Yes, after basically a full year without movies in theaters, covid-19 vaccinations and health regulations have made it possible for some theaters to reopen—that means it’s time for an actual summer movie season. Hollywood is dusting off the blockbuster films that were supposed to come out in 2020 and releasing them this year and the boom in home viewing means an equal amount of intriguing films are coming to various on-demand and streaming services over the next few months. It’s not the traditional summer movie season by a long shot, but it’s close and we’ll certainly take it.
Note: It should go without saying but considering the pandemic is still ongoing, movie release dates can shift at any moment. All below dates are tentative and subject to change.
Cerebrum: In director Arvi’s Cerebrum, a man named Tom Davis (Christian James) signs up to participate in an experimental test of neurological technology capable of backing up a person’s consciousness digitally. Soon, he becomes involves in a strange series of events involving him committing a crime he can’t exactly recall committing and might not be responsible for. With Tom’s mind not being quite in a fixed state of existence within his own body, there’s likely some credence to his belief that he’s innocent—but while he might not be able to recall moments from his recent past, others do, and what they’ve seen disturbs them deeply. (May 4 on demand)
Benny Loves You: After spending a major chunk of his early adult life waiting for it to feel meaningful, Jack (Karl Holt) resolves to become a different person by tossing out a number of things from his past—like his once-beloved stuffed animal, Benny. But while Jack may have found a reason to move on, Benny loves what they once had, so much so that when the doll comes to life, he decides that the best way of righting Jack’s wrong is to murder people in a variety of ridiculous ways, all the while chirping pre-programmed phrases meant to make children feel safe. (May 7)
The Devil’s Child: Colombian filmmaker David Bohórquez makes his feature debut with this chiller about a young home-care nurse with a traumatic past. Things take a turn for the terrifying when her latest patient, an elderly man dwelling in a remote mansion, soon starts displaying malevolent powers. (May 7)
The Unthinkable: Explosions throughout Stockholm plunge the city into chaos, and citizens are left with no way of leaving the area where the strange attacks all seem to be occurring. Things become that much more complicated when reports spread that the military’s spotted an unidentified aircraft floating nearby. It’s unclear what exactly is plaguing the city as Alex (Christoffer Nordenrot) risks the danger to go searching for Anna (Lisa Henni), but what he finds is that the entire world may be on the brink of something devastating. (May 7)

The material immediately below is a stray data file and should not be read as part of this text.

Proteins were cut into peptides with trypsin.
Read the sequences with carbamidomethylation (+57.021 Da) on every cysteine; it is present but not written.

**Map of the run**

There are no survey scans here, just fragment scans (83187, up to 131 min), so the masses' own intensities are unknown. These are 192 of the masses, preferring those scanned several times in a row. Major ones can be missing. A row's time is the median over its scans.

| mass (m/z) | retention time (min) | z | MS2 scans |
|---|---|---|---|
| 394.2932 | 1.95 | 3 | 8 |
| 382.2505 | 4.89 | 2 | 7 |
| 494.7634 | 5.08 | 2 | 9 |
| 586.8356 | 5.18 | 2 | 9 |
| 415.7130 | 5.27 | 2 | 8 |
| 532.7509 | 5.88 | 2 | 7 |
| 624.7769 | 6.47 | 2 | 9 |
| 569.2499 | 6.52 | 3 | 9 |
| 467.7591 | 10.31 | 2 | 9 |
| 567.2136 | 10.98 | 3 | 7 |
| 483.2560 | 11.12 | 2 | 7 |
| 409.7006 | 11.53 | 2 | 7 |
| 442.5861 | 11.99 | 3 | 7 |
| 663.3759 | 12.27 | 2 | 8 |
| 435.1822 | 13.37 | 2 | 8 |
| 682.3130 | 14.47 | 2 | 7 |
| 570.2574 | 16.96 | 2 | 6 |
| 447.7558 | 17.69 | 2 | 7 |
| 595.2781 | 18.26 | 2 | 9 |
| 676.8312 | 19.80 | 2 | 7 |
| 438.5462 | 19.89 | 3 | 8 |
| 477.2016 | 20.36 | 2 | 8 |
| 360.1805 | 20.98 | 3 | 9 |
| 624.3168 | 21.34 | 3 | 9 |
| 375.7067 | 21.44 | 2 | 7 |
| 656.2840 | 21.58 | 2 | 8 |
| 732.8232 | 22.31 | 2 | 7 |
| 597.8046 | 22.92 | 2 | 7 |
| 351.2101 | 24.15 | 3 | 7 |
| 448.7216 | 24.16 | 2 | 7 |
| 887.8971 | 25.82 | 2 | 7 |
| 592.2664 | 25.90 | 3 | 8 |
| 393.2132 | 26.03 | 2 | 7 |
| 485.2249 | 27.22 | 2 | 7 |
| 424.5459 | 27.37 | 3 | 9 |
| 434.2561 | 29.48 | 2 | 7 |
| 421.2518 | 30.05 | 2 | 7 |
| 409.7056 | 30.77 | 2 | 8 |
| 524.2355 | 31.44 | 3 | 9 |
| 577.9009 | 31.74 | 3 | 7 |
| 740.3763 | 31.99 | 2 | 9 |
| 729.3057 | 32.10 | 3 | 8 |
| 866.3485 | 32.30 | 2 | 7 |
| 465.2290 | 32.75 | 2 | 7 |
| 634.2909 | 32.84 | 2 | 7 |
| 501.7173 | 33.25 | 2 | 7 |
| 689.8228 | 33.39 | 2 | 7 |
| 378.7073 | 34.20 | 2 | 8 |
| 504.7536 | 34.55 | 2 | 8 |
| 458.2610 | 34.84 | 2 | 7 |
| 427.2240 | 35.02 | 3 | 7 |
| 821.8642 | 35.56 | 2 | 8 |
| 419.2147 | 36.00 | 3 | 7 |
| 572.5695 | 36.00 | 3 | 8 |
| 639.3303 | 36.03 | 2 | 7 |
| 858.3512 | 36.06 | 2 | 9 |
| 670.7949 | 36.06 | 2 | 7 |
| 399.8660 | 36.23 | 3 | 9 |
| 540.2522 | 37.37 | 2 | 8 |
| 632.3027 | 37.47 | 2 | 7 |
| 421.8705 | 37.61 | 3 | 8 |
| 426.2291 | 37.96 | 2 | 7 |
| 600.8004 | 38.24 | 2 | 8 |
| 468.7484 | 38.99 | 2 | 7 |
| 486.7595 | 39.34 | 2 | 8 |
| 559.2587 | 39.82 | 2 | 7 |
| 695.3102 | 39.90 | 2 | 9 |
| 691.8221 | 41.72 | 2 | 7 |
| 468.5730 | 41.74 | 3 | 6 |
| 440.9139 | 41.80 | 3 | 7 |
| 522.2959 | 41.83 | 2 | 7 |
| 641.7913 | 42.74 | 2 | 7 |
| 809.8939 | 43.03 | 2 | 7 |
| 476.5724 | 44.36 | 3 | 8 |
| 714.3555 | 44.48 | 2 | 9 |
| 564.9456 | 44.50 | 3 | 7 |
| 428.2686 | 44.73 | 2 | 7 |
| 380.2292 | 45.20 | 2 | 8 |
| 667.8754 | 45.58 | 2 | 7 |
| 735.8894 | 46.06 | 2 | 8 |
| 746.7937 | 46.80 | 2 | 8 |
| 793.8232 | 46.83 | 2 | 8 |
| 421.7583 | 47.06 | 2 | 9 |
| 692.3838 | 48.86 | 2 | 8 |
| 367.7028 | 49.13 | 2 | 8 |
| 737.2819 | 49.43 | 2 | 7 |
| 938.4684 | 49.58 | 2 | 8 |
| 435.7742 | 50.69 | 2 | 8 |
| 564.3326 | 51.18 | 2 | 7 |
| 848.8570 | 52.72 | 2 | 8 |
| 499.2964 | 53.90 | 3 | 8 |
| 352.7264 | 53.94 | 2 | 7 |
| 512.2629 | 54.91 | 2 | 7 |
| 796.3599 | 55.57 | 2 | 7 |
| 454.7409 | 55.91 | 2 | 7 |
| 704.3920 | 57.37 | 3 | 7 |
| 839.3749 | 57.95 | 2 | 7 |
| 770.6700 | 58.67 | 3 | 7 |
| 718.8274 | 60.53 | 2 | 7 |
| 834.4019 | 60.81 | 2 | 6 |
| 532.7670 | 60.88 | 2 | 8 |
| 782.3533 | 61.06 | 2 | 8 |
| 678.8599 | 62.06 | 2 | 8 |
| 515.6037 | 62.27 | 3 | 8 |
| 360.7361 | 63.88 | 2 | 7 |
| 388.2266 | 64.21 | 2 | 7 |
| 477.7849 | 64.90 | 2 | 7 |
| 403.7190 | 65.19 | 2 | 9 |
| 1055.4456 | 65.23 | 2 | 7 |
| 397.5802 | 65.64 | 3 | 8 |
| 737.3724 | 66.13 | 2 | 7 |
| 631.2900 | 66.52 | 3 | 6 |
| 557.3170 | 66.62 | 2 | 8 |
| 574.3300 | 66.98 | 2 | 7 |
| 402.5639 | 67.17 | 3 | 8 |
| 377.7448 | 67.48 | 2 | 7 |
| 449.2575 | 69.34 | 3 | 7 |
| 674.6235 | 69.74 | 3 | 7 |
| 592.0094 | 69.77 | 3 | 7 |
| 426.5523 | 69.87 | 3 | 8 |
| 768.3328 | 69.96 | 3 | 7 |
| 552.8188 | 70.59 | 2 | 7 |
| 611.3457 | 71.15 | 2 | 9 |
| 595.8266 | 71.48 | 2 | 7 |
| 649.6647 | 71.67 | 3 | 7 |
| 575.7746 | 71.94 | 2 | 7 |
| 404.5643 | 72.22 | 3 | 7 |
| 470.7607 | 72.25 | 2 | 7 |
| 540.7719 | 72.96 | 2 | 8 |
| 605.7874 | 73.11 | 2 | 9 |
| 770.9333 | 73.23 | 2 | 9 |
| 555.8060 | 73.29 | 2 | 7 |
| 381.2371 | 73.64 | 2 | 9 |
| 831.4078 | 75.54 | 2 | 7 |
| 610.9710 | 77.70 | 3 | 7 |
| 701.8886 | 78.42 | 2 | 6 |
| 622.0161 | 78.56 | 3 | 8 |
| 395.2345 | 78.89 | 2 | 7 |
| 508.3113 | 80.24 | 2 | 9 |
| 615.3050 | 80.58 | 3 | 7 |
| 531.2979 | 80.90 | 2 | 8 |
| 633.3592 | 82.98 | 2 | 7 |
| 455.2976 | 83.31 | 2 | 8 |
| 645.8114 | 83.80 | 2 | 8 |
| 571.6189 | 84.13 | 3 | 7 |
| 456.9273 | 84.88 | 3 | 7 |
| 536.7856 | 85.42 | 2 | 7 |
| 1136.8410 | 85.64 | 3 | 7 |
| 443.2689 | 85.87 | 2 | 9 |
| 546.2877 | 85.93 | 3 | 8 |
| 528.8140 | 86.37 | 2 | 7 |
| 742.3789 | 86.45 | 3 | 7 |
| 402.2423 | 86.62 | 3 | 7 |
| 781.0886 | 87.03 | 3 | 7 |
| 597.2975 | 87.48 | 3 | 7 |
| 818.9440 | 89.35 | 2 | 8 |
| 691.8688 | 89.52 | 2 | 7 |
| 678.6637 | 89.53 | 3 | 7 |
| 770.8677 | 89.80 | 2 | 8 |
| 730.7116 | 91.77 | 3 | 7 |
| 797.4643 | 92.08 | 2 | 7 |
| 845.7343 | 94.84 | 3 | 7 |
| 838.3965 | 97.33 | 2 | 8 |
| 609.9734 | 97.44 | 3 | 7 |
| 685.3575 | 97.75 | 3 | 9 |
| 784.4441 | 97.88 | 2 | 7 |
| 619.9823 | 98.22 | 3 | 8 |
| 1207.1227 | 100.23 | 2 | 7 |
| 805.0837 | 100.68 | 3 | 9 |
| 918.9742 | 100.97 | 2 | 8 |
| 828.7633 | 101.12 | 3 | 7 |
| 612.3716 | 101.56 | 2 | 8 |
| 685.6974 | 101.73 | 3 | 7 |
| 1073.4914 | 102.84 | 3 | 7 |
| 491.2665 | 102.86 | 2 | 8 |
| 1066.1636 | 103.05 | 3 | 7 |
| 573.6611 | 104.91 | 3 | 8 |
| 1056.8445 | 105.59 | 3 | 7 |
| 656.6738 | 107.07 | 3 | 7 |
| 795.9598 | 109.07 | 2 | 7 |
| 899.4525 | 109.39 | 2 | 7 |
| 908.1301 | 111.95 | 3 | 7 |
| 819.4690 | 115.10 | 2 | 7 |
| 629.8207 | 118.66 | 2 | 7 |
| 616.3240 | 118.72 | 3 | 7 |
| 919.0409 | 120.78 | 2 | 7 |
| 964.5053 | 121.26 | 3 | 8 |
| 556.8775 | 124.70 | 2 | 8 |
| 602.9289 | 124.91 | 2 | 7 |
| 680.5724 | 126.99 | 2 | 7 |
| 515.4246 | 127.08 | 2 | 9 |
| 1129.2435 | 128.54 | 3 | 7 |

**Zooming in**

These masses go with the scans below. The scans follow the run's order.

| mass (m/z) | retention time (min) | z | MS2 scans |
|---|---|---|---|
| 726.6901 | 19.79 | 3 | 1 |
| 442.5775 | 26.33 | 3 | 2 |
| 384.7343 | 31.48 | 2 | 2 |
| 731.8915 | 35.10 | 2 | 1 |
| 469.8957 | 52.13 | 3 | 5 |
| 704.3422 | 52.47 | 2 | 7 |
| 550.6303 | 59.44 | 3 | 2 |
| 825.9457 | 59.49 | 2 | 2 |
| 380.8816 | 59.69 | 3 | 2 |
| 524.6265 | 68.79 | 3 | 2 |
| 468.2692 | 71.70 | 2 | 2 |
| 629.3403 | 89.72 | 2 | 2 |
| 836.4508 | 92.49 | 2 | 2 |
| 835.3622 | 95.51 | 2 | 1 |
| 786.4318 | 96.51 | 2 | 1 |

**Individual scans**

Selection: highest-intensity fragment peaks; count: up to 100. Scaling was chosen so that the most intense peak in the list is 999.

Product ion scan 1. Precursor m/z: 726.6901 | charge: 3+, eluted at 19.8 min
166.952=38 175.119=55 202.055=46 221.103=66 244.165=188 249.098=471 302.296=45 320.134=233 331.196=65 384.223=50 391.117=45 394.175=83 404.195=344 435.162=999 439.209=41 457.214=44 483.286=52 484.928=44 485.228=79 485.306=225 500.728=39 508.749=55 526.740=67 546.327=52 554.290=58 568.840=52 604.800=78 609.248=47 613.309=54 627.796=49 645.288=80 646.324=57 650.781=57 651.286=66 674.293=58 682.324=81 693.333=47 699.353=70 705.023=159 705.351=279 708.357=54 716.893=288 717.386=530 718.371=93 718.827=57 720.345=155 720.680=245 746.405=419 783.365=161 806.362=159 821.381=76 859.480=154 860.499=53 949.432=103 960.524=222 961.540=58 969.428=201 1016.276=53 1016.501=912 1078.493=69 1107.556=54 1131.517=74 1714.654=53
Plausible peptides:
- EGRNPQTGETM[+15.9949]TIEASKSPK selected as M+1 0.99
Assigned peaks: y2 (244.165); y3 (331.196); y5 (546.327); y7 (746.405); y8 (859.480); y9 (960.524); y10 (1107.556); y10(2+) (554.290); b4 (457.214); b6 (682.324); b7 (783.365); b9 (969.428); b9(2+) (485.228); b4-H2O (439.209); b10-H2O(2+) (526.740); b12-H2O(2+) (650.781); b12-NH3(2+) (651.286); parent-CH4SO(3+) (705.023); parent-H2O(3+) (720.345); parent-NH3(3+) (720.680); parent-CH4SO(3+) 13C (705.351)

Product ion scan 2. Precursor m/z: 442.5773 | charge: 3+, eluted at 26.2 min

The Water Man: When the mother (Rosario Dawson) of a young boy named Gunner (Lonnie Chavis) falls mysteriously ill in ways his father (David Oyelowo) tries to shield him from, Gunner puts his faith in the legendary Water Man, an otherworldly being who’s said to have immense restorative abilities. No one around Gunner pays much attention to his growing fascination with the Water Man, or his growing belief that he might live somewhere in the dense forest near his home—but as Gunner embarks on a journey with his friend Jo (Amiah Miller), the two quickly find that the Water Man may be much more real and dangerous than anyone truly knew. (May 7)
Oxygen: Suddenly awaking from an unknown sleep to find herself in a cryo-freezing unit, a young woman (Mélanie Laurent) is on a race against time to find both her memories and how to get out before her oxygen runs out. (May 12 on Netflix)
Spiral: From the Book of Saw: The Saw series seemed pretty dead after the putrid last film, Jigsaw, but then superfan Chris Rock came on board. He pitched a new take on the series, put himself in the lead, and brought along Samuel L. Jackson. The result, we hope, will breathe new life into one of modern horror’s most enduring franchises. (May 14)
The Djinn: There are a couple of other horror movies floating around out there with very similar titles, but this one—written and directed by Justin Powell and David Charbonier (The Boy Behind the Door)—is about a mute boy who must fend for himself after he accidentally awakens a very sinister spirit while innocently trying to make a wish. (May 14)
Army of the Dead:Zack Snyder’s first film was about zombies. His most recent film was about a team of heroes in a huge cinematic universe. And his next film, Army of the Dead, brings those two ideas together. It’s Snyder’s attempt at a fun, violent, horror-action film that’s poised to launch other spinoffs along the way. If this first film is as good as we hope, at least. (May 14 in theaters, May 21 on Netflix)